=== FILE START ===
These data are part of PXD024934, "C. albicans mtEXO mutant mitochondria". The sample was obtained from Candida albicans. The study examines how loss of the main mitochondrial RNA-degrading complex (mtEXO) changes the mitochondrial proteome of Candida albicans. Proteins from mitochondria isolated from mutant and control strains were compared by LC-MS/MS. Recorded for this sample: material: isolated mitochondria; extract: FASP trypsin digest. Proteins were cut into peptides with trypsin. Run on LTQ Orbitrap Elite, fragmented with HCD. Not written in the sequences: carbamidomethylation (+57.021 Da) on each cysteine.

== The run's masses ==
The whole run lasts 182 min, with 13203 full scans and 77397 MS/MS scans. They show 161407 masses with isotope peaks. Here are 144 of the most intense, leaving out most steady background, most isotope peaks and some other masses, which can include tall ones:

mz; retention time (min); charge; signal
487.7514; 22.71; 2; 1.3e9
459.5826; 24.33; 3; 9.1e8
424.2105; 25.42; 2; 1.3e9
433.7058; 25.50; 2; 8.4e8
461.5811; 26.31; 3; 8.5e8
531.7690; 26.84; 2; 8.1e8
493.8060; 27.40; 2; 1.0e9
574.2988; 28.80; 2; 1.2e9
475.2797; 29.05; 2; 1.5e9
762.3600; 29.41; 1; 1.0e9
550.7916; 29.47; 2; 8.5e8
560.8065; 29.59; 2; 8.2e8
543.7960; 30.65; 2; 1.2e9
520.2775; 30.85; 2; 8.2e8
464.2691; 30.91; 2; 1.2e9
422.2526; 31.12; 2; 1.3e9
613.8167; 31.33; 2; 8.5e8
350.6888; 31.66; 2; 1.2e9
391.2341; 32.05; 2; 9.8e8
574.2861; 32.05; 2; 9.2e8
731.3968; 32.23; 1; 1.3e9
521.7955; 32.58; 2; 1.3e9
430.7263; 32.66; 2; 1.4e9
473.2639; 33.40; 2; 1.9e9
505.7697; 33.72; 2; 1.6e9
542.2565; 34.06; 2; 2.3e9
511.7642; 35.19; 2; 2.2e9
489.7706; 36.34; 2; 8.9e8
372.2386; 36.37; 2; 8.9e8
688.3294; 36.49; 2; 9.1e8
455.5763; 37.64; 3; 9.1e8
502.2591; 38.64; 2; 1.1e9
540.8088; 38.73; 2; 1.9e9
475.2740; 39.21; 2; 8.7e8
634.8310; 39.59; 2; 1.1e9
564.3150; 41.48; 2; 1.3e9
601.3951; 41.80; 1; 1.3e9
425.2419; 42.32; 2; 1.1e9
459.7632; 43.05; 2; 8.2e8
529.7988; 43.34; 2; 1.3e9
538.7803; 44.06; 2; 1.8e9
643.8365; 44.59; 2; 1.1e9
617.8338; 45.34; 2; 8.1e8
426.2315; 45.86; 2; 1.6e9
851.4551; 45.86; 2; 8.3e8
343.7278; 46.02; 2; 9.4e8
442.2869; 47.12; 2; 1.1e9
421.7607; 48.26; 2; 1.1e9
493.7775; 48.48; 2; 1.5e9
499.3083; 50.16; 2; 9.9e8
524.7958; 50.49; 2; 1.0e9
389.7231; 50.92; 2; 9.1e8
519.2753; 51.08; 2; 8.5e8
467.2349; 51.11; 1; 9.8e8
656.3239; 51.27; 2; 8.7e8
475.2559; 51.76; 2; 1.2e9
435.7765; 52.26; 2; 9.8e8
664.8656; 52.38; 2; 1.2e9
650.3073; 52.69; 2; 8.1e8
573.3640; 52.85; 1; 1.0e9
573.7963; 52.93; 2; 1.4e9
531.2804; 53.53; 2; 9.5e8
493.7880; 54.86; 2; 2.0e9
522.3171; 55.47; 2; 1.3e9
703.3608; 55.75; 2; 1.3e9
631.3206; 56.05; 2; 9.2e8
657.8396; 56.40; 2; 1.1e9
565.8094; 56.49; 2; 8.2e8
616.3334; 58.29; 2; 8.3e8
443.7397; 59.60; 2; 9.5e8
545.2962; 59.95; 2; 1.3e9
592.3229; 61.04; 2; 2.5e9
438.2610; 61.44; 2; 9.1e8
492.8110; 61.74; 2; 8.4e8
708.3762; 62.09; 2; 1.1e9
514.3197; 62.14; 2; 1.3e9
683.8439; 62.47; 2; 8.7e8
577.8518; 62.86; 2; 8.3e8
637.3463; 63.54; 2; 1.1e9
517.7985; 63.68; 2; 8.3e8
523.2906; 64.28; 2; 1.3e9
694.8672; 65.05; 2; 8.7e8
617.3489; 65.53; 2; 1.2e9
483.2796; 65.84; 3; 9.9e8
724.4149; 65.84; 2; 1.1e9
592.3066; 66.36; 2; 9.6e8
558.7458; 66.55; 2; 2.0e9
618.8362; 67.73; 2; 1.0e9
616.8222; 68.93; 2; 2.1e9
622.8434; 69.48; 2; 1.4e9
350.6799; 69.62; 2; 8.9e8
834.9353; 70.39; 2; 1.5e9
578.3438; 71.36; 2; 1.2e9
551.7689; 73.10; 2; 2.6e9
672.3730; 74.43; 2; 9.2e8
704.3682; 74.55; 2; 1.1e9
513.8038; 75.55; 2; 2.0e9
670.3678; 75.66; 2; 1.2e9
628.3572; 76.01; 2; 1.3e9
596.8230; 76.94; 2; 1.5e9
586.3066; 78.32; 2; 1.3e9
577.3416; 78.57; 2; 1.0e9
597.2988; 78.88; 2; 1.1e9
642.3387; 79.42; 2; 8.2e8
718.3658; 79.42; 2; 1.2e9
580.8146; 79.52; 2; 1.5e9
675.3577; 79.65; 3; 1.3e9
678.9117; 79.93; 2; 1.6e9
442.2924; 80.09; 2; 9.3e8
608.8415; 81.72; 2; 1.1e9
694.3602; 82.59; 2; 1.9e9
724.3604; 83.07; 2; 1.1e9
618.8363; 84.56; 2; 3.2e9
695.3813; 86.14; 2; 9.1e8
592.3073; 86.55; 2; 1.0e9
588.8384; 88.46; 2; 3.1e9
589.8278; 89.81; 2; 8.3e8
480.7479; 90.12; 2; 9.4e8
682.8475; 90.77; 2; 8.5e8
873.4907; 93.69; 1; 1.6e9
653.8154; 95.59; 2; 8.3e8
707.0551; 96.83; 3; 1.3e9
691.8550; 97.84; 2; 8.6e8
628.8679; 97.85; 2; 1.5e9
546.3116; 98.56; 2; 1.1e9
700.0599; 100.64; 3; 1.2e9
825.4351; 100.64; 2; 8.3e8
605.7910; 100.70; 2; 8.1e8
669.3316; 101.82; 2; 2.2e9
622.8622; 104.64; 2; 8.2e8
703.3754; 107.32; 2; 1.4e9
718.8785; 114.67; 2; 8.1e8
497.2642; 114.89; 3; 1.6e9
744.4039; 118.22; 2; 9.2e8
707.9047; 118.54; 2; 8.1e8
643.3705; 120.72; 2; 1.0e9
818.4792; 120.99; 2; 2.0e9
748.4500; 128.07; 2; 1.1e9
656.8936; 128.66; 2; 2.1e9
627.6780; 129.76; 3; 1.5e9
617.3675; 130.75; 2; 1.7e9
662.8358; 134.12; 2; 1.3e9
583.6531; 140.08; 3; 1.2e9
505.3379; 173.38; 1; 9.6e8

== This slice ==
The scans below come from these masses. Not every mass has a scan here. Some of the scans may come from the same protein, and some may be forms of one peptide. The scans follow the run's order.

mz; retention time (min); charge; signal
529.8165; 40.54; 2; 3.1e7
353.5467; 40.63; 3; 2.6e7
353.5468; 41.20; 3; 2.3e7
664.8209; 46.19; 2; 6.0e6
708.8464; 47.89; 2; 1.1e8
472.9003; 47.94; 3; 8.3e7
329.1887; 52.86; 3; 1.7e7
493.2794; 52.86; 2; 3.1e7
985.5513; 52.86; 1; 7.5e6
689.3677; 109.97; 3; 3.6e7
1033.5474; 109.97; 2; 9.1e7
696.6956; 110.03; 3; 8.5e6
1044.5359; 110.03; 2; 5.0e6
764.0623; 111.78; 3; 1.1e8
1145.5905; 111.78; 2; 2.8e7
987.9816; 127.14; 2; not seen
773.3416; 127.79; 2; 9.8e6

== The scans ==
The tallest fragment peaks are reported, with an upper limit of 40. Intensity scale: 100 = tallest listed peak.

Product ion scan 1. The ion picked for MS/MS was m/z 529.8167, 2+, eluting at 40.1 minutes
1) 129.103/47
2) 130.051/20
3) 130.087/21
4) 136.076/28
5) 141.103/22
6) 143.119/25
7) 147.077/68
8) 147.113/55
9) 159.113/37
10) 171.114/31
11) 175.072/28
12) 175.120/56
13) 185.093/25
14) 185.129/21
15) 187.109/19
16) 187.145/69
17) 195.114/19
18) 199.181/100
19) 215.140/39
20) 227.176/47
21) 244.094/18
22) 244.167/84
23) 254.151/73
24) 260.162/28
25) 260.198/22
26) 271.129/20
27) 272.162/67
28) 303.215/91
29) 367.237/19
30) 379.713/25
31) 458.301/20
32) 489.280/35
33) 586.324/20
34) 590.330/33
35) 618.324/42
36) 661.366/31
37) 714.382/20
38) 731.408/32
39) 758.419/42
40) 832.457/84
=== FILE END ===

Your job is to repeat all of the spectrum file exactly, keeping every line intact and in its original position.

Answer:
These data are part of PXD024934, "C. albicans mtEXO mutant mitochondria". The sample was obtained from Candida albicans. The study examines how loss of the main mitochondrial RNA-degrading complex (mtEXO) changes the mitochondrial proteome of Candida albicans. Proteins from mitochondria isolated from mutant and control strains were compared by LC-MS/MS. Recorded for this sample: material: isolated mitochondria; extract: FASP trypsin digest. Proteins were cut into peptides with trypsin. Run on LTQ Orbitrap Elite, fragmented with HCD. Not written in the sequences: carbamidomethylation (+57.021 Da) on each cysteine.

== The run's masses ==
The whole run lasts 182 min, with 13203 full scans and 77397 MS/MS scans. They show 161407 masses with isotope peaks. Here are 144 of the most intense, leaving out most steady background, most isotope peaks and some other masses, which can include tall ones:

mz; retention time (min); charge; signal
487.7514; 22.71; 2; 1.3e9
459.5826; 24.33; 3; 9.1e8
424.2105; 25.42; 2; 1.3e9
433.7058; 25.50; 2; 8.4e8
461.5811; 26.31; 3; 8.5e8
531.7690; 26.84; 2; 8.1e8
493.8060; 27.40; 2; 1.0e9
574.2988; 28.80; 2; 1.2e9
475.2797; 29.05; 2; 1.5e9
762.3600; 29.41; 1; 1.0e9
550.7916; 29.47; 2; 8.5e8
560.8065; 29.59; 2; 8.2e8
543.7960; 30.65; 2; 1.2e9
520.2775; 30.85; 2; 8.2e8
464.2691; 30.91; 2; 1.2e9
422.2526; 31.12; 2; 1.3e9
613.8167; 31.33; 2; 8.5e8
350.6888; 31.66; 2; 1.2e9
391.2341; 32.05; 2; 9.8e8
574.2861; 32.05; 2; 9.2e8
731.3968; 32.23; 1; 1.3e9
521.7955; 32.58; 2; 1.3e9
430.7263; 32.66; 2; 1.4e9
473.2639; 33.40; 2; 1.9e9
505.7697; 33.72; 2; 1.6e9
542.2565; 34.06; 2; 2.3e9
511.7642; 35.19; 2; 2.2e9
489.7706; 36.34; 2; 8.9e8
372.2386; 36.37; 2; 8.9e8
688.3294; 36.49; 2; 9.1e8
455.5763; 37.64; 3; 9.1e8
502.2591; 38.64; 2; 1.1e9
540.8088; 38.73; 2; 1.9e9
475.2740; 39.21; 2; 8.7e8
634.8310; 39.59; 2; 1.1e9
564.3150; 41.48; 2; 1.3e9
601.3951; 41.80; 1; 1.3e9
425.2419; 42.32; 2; 1.1e9
459.7632; 43.05; 2; 8.2e8
529.7988; 43.34; 2; 1.3e9
538.7803; 44.06; 2; 1.8e9
643.8365; 44.59; 2; 1.1e9
617.8338; 45.34; 2; 8.1e8
426.2315; 45.86; 2; 1.6e9
851.4551; 45.86; 2; 8.3e8
343.7278; 46.02; 2; 9.4e8
442.2869; 47.12; 2; 1.1e9
421.7607; 48.26; 2; 1.1e9
493.7775; 48.48; 2; 1.5e9
499.3083; 50.16; 2; 9.9e8
524.7958; 50.49; 2; 1.0e9
389.7231; 50.92; 2; 9.1e8
519.2753; 51.08; 2; 8.5e8
467.2349; 51.11; 1; 9.8e8
656.3239; 51.27; 2; 8.7e8
475.2559; 51.76; 2; 1.2e9
435.7765; 52.26; 2; 9.8e8
664.8656; 52.38; 2; 1.2e9
650.3073; 52.69; 2; 8.1e8
573.3640; 52.85; 1; 1.0e9
573.7963; 52.93; 2; 1.4e9
531.2804; 53.53; 2; 9.5e8
493.7880; 54.86; 2; 2.0e9
522.3171; 55.47; 2; 1.3e9
703.3608; 55.75; 2; 1.3e9
631.3206; 56.05; 2; 9.2e8
657.8396; 56.40; 2; 1.1e9
565.8094; 56.49; 2; 8.2e8
616.3334; 58.29; 2; 8.3e8
443.7397; 59.60; 2; 9.5e8
545.2962; 59.95; 2; 1.3e9
592.3229; 61.04; 2; 2.5e9
438.2610; 61.44; 2; 9.1e8
492.8110; 61.74; 2; 8.4e8
708.3762; 62.09; 2; 1.1e9
514.3197; 62.14; 2; 1.3e9
683.8439; 62.47; 2; 8.7e8
577.8518; 62.86; 2; 8.3e8
637.3463; 63.54; 2; 1.1e9
517.7985; 63.68; 2; 8.3e8
523.2906; 64.28; 2; 1.3e9
694.8672; 65.05; 2; 8.7e8
617.3489; 65.53; 2; 1.2e9
483.2796; 65.84; 3; 9.9e8
724.4149; 65.84; 2; 1.1e9
592.3066; 66.36; 2; 9.6e8
558.7458; 66.55; 2; 2.0e9
618.8362; 67.73; 2; 1.0e9
616.8222; 68.93; 2; 2.1e9
622.8434; 69.48; 2; 1.4e9
350.6799; 69.62; 2; 8.9e8
834.9353; 70.39; 2; 1.5e9
578.3438; 71.36; 2; 1.2e9
551.7689; 73.10; 2; 2.6e9
672.3730; 74.43; 2; 9.2e8
704.3682; 74.55; 2; 1.1e9
513.8038; 75.55; 2; 2.0e9
670.3678; 75.66; 2; 1.2e9
628.3572; 76.01; 2; 1.3e9
596.8230; 76.94; 2; 1.5e9
586.3066; 78.32; 2; 1.3e9
577.3416; 78.57; 2; 1.0e9
597.2988; 78.88; 2; 1.1e9
642.3387; 79.42; 2; 8.2e8
718.3658; 79.42; 2; 1.2e9
580.8146; 79.52; 2; 1.5e9
675.3577; 79.65; 3; 1.3e9
678.9117; 79.93; 2; 1.6e9
442.2924; 80.09; 2; 9.3e8
608.8415; 81.72; 2; 1.1e9
694.3602; 82.59; 2; 1.9e9
724.3604; 83.07; 2; 1.1e9
618.8363; 84.56; 2; 3.2e9
695.3813; 86.14; 2; 9.1e8
592.3073; 86.55; 2; 1.0e9
588.8384; 88.46; 2; 3.1e9
589.8278; 89.81; 2; 8.3e8
480.7479; 90.12; 2; 9.4e8
682.8475; 90.77; 2; 8.5e8
873.4907; 93.69; 1; 1.6e9
653.8154; 95.59; 2; 8.3e8
707.0551; 96.83; 3; 1.3e9
691.8550; 97.84; 2; 8.6e8
628.8679; 97.85; 2; 1.5e9
546.3116; 98.56; 2; 1.1e9
700.0599; 100.64; 3; 1.2e9
825.4351; 100.64; 2; 8.3e8
605.7910; 100.70; 2; 8.1e8
669.3316; 101.82; 2; 2.2e9
622.8622; 104.64; 2; 8.2e8
703.3754; 107.32; 2; 1.4e9
718.8785; 114.67; 2; 8.1e8
497.2642; 114.89; 3; 1.6e9
744.4039; 118.22; 2; 9.2e8
707.9047; 118.54; 2; 8.1e8
643.3705; 120.72; 2; 1.0e9
818.4792; 120.99; 2; 2.0e9
748.4500; 128.07; 2; 1.1e9
656.8936; 128.66; 2; 2.1e9
627.6780; 129.76; 3; 1.5e9
617.3675; 130.75; 2; 1.7e9
662.8358; 134.12; 2; 1.3e9
583.6531; 140.08; 3; 1.2e9
505.3379; 173.38; 1; 9.6e8

== This slice ==
The scans below come from these masses. Not every mass has a scan here. Some of the scans may come from the same protein, and some may be forms of one peptide. The scans follow the run's order.

mz; retention time (min); charge; signal
529.8165; 40.54; 2; 3.1e7
353.5467; 40.63; 3; 2.6e7
353.5468; 41.20; 3; 2.3e7
664.8209; 46.19; 2; 6.0e6
708.8464; 47.89; 2; 1.1e8
472.9003; 47.94; 3; 8.3e7
329.1887; 52.86; 3; 1.7e7
493.2794; 52.86; 2; 3.1e7
985.5513; 52.86; 1; 7.5e6
689.3677; 109.97; 3; 3.6e7
1033.5474; 109.97; 2; 9.1e7
696.6956; 110.03; 3; 8.5e6
1044.5359; 110.03; 2; 5.0e6
764.0623; 111.78; 3; 1.1e8
1145.5905; 111.78; 2; 2.8e7
987.9816; 127.14; 2; not seen
773.3416; 127.79; 2; 9.8e6

== The scans ==
The tallest fragment peaks are reported, with an upper limit of 40. Intensity scale: 100 = tallest listed peak.

Product ion scan 1. The ion picked for MS/MS was m/z 529.8167, 2+, eluting at 40.1 minutes
1) 129.103/47
2) 130.051/20
3) 130.087/21
4) 136.076/28
5) 141.103/22
6) 143.119/25
7) 147.077/68
8) 147.113/55
9) 159.113/37
10) 171.114/31
11) 175.072/28
12) 175.120/56
13) 185.093/25
14) 185.129/21
15) 187.109/19
16) 187.145/69
17) 195.114/19
18) 199.181/100
19) 215.140/39
20) 227.176/47
21) 244.094/18
22) 244.167/84
23) 254.151/73
24) 260.162/28
25) 260.198/22
26) 271.129/20
27) 272.162/67
28) 303.215/91
29) 367.237/19
30) 379.713/25
31) 458.301/20
32) 489.280/35
33) 586.324/20
34) 590.330/33
35) 618.324/42
36) 661.366/31
37) 714.382/20
38) 731.408/32
39) 758.419/42
40) 832.457/84